However, at times corporate behavior can be less ethical in lower-income countries such as in waste disposal, cigarette advertising, and child labor. Corporate advanced marketing methods that bypass consumers’ deliberative capacities based on cognitive and behavioral sciences raise new questions of ethics. Transparency International’s 2021 Corruption Perceptions Index shows no improvement or deterioration for the past ten years; however, modern day slavery has increased to 50 million in 2022, of whom the majority are female. Medial polarization is decreasing social coherence; press freedoms declined over past five years, and as of January 2023 there were 509 journalists are in jail, and the global concentration of wealth has become obscene. The proliferation of unethical decisions that led to the 2008 financial crisis and 2009 global recession clearly demonstrate the interdependence of economic results and ethics.
The moral to collaborate across national, institutional, political, religious, and ideological boundaries that is necessary to address today’s global challenges requires global ethics. Public morality based on religious metaphysics is challenged daily by growing secularism, leaving many unsure about the moral basis for decisionmaking. Many turn to old traditions for guidance which gives rise to fundamentalist movements. Unfortunately, religions and ideologies that claim moral superiority give rise to “we-they” splits that are being played out in conflicts around the world.
The increasing power of technology makes questions of ethics in engineering increasingly important to teach and practice; e.g., ethical AI, synthetic biology, nano-robotics, genomics, brain-computer interfaces, and other next technologies. The acceleration of scientific and technological change seems to be beyond conventional means of ethical evaluation. Is it ethical to clone ourselves or bring dinosaurs back to life or to invent thousands of new life forms through synthetic biology? Since there is little time to assess daily S&T advances, is it time to invent anticipatory ethical systems? Just as law has a body of previous judgments to draw on for guidance, will we also need bodies of ethical judgments about possible future events? For example, in the foreseeable future it may be possible for individuals acting alone to make and deploy weapons of mass destruction. To prevent this possibility, will governments sacrifice citizen privacy? Will families and communities be more effective in nurturing more mentally healthy, moral people? Will public health and education systems create early detection and intervention strategies? Surveillance cameras are forecast to increase from 214.3 million units in 2021 to 524.75 million units in 2027.The consequences of the failure to raise moral, mentally healthy people will be more serious in the future than in the past. Technologies accessible to individuals, organizations, and governments have become too powerful and diverse to allow the growth of unethical behavior.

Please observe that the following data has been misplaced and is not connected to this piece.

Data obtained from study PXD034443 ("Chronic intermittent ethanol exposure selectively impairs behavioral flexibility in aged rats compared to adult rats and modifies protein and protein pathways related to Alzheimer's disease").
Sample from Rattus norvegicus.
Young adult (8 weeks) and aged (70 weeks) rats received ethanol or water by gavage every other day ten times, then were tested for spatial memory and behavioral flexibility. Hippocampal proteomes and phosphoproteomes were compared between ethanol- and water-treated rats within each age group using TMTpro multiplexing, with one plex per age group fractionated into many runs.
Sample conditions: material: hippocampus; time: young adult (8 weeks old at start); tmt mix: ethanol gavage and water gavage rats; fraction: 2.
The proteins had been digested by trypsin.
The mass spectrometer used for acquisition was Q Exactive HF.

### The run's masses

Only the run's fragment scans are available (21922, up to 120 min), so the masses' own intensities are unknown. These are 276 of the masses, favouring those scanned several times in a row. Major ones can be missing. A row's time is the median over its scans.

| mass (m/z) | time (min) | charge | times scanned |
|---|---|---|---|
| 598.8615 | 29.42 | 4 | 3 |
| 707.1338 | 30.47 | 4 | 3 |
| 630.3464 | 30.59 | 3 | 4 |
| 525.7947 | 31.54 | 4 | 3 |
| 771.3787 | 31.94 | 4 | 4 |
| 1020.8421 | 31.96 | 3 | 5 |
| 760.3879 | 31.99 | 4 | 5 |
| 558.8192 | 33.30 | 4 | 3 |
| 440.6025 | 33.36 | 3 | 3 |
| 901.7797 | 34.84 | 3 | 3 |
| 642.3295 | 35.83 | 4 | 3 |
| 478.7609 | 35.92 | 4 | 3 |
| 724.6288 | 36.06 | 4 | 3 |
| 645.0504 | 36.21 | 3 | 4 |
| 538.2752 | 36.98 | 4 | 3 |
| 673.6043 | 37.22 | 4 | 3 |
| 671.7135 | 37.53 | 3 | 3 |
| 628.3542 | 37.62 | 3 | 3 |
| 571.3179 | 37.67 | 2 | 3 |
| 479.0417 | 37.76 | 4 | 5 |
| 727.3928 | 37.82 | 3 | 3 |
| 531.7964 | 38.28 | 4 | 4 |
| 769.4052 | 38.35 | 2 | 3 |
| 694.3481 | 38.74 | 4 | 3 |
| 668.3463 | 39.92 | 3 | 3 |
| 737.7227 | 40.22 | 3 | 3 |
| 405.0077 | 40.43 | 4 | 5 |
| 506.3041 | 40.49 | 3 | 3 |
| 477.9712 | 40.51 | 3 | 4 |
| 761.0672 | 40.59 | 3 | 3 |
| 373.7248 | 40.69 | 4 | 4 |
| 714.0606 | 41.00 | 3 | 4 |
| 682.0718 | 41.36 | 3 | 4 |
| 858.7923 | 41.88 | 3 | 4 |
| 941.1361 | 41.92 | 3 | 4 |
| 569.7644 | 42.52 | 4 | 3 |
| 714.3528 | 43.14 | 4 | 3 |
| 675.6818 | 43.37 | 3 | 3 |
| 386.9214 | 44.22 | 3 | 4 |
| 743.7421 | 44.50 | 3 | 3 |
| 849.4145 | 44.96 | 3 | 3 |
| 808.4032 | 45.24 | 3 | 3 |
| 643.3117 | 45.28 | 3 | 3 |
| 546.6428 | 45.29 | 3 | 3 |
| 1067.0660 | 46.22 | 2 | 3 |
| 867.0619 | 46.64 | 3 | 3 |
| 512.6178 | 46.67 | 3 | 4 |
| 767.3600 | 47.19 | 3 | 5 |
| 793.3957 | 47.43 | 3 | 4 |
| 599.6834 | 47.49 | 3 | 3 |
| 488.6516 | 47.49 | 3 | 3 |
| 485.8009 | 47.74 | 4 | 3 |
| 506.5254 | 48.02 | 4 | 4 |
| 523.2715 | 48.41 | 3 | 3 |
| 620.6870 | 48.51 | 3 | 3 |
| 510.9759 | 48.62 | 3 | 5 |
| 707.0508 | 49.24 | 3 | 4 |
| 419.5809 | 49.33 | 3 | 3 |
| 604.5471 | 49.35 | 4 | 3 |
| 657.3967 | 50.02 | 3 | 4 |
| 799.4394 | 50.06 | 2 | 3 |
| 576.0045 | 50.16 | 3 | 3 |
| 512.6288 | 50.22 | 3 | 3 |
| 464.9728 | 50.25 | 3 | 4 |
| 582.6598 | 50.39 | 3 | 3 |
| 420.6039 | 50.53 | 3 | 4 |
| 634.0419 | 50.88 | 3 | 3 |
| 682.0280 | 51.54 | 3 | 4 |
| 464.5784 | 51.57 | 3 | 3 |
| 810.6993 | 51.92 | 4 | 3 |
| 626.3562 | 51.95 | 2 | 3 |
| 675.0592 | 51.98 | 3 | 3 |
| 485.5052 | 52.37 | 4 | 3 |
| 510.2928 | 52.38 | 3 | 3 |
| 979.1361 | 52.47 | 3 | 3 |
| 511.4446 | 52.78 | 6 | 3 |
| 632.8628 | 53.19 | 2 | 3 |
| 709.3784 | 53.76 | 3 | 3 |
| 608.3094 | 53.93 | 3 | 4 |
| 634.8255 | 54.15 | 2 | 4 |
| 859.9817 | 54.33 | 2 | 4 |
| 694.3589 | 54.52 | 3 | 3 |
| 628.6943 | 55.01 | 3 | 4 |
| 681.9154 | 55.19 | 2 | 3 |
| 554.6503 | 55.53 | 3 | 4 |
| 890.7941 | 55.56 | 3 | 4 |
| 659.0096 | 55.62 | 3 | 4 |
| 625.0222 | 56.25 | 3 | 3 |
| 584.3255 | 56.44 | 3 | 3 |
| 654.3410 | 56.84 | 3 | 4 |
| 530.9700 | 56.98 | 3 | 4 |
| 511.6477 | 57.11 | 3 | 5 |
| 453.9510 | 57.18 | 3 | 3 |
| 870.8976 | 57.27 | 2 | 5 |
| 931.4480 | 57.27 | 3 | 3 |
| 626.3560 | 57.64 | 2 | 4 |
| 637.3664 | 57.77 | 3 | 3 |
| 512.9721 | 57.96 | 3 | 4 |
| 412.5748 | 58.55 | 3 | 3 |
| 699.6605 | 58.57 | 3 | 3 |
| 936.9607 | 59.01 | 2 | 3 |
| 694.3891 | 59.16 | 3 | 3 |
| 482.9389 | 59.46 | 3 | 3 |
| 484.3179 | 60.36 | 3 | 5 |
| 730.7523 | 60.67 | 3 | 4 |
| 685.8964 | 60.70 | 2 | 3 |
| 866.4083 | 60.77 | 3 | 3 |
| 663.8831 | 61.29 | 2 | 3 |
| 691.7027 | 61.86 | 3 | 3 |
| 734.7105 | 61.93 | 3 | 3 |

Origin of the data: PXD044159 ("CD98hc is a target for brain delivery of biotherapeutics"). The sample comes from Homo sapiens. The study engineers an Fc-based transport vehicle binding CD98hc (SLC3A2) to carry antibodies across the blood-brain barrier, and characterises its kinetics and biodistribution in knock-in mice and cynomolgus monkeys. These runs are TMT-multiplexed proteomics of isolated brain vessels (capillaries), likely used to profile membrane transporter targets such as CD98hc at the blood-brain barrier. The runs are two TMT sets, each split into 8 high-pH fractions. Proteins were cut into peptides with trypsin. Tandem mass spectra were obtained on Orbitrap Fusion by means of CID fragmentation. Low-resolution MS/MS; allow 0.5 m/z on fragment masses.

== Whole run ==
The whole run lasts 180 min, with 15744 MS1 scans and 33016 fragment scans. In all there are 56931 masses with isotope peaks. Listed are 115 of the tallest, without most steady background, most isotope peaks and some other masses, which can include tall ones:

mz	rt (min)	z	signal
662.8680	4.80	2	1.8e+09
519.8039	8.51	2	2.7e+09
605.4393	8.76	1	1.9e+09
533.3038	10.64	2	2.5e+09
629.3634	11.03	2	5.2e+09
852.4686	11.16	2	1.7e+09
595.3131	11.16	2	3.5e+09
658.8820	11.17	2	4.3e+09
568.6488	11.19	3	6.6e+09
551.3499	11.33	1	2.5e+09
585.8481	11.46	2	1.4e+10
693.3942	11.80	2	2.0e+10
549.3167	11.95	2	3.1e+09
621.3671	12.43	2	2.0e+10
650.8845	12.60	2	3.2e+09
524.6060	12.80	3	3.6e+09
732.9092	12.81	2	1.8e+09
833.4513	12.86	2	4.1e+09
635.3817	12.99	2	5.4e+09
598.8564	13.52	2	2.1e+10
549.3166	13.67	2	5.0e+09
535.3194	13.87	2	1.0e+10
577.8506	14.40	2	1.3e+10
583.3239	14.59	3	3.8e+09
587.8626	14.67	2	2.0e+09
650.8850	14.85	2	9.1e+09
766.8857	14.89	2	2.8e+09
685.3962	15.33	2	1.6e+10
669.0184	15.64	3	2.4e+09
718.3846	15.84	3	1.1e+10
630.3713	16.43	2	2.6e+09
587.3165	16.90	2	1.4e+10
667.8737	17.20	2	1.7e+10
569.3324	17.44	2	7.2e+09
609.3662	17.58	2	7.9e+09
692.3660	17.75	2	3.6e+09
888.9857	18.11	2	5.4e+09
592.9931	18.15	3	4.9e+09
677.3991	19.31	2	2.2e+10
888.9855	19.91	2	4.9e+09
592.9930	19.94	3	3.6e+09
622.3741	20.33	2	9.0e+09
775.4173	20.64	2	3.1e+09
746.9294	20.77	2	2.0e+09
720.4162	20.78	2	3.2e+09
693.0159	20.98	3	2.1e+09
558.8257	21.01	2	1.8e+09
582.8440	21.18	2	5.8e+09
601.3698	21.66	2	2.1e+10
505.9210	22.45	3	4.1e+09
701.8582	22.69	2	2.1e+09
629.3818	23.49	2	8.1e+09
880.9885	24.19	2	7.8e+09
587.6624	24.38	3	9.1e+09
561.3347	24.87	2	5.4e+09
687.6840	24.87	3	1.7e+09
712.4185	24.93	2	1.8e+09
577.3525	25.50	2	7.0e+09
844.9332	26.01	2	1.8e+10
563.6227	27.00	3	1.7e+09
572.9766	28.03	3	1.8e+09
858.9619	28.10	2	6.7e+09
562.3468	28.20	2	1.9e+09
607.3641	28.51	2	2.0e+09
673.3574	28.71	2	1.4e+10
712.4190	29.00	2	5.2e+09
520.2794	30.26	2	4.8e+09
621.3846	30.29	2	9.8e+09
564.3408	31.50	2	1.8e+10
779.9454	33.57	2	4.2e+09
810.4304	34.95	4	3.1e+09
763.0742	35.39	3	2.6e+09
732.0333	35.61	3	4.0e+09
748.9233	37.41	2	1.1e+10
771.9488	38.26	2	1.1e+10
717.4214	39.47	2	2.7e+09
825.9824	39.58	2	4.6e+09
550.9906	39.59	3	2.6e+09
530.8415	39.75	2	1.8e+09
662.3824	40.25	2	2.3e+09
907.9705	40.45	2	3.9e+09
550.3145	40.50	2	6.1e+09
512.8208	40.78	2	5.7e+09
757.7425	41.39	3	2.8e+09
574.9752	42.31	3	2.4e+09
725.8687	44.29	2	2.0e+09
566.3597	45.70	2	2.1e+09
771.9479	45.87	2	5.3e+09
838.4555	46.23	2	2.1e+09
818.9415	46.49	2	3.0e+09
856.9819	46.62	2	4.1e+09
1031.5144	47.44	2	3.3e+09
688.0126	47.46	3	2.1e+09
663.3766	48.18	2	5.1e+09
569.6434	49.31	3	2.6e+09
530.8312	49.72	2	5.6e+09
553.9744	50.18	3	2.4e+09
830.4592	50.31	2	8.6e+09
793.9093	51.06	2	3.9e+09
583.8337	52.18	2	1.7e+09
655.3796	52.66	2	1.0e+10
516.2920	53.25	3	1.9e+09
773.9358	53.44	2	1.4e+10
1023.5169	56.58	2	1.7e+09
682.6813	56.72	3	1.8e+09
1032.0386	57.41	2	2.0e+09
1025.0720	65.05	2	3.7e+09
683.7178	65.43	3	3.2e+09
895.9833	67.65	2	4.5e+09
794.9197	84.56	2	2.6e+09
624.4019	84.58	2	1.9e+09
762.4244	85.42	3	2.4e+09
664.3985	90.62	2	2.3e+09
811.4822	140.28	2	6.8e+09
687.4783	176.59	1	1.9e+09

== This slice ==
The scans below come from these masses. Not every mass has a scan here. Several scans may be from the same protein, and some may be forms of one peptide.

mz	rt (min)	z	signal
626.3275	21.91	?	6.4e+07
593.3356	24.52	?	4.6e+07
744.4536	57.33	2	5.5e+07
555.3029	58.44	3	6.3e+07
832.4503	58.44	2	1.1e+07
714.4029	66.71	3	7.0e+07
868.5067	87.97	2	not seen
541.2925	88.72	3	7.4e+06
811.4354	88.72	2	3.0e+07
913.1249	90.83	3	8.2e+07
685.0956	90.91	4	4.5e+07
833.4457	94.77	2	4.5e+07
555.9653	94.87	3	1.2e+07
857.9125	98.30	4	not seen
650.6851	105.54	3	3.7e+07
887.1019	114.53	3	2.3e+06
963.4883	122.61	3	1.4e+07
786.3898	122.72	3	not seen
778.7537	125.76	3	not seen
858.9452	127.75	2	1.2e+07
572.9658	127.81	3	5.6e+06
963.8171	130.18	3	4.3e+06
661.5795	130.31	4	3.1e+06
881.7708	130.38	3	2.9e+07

Actions to Address Global Challenge 15:
- Create audit procedures to expose ethical assumptions in algorithms for AI
- Establish an international IAEA-like system and/or private sector anticipation system with public intervention to deter and/or prevent cyber and information warfare.
- Enforce measures to reduce corruption such as those recommended by Transparency International.
- Require civics and ethics in all forms of education, focusing on making behavior match the values people say they believe in.
- Promote parental guidance to establish a sense of values.
- Make ethics part of performance evaluation criteria.
- Develop new social contracts between governments and citizens’ rights and responsibilities to prevent future forms of massively destructive terrorism.
- Explore how transparency policies can be implemented.
- Use entertainment media to promote memes like “make decisions that are good for me, you, and the world.”
- Revoke corrupt officials’ travel visas.
- Create better incentives for ethics in global decisions.
- Establish country SDG basket of companies for investors.
- Add ethics, fair play, and why truth matters in curricula of all levels of education.
Figure 1.14 CPIA transparency, accountability, and corruption in the public sector rating (1=low; 6=high)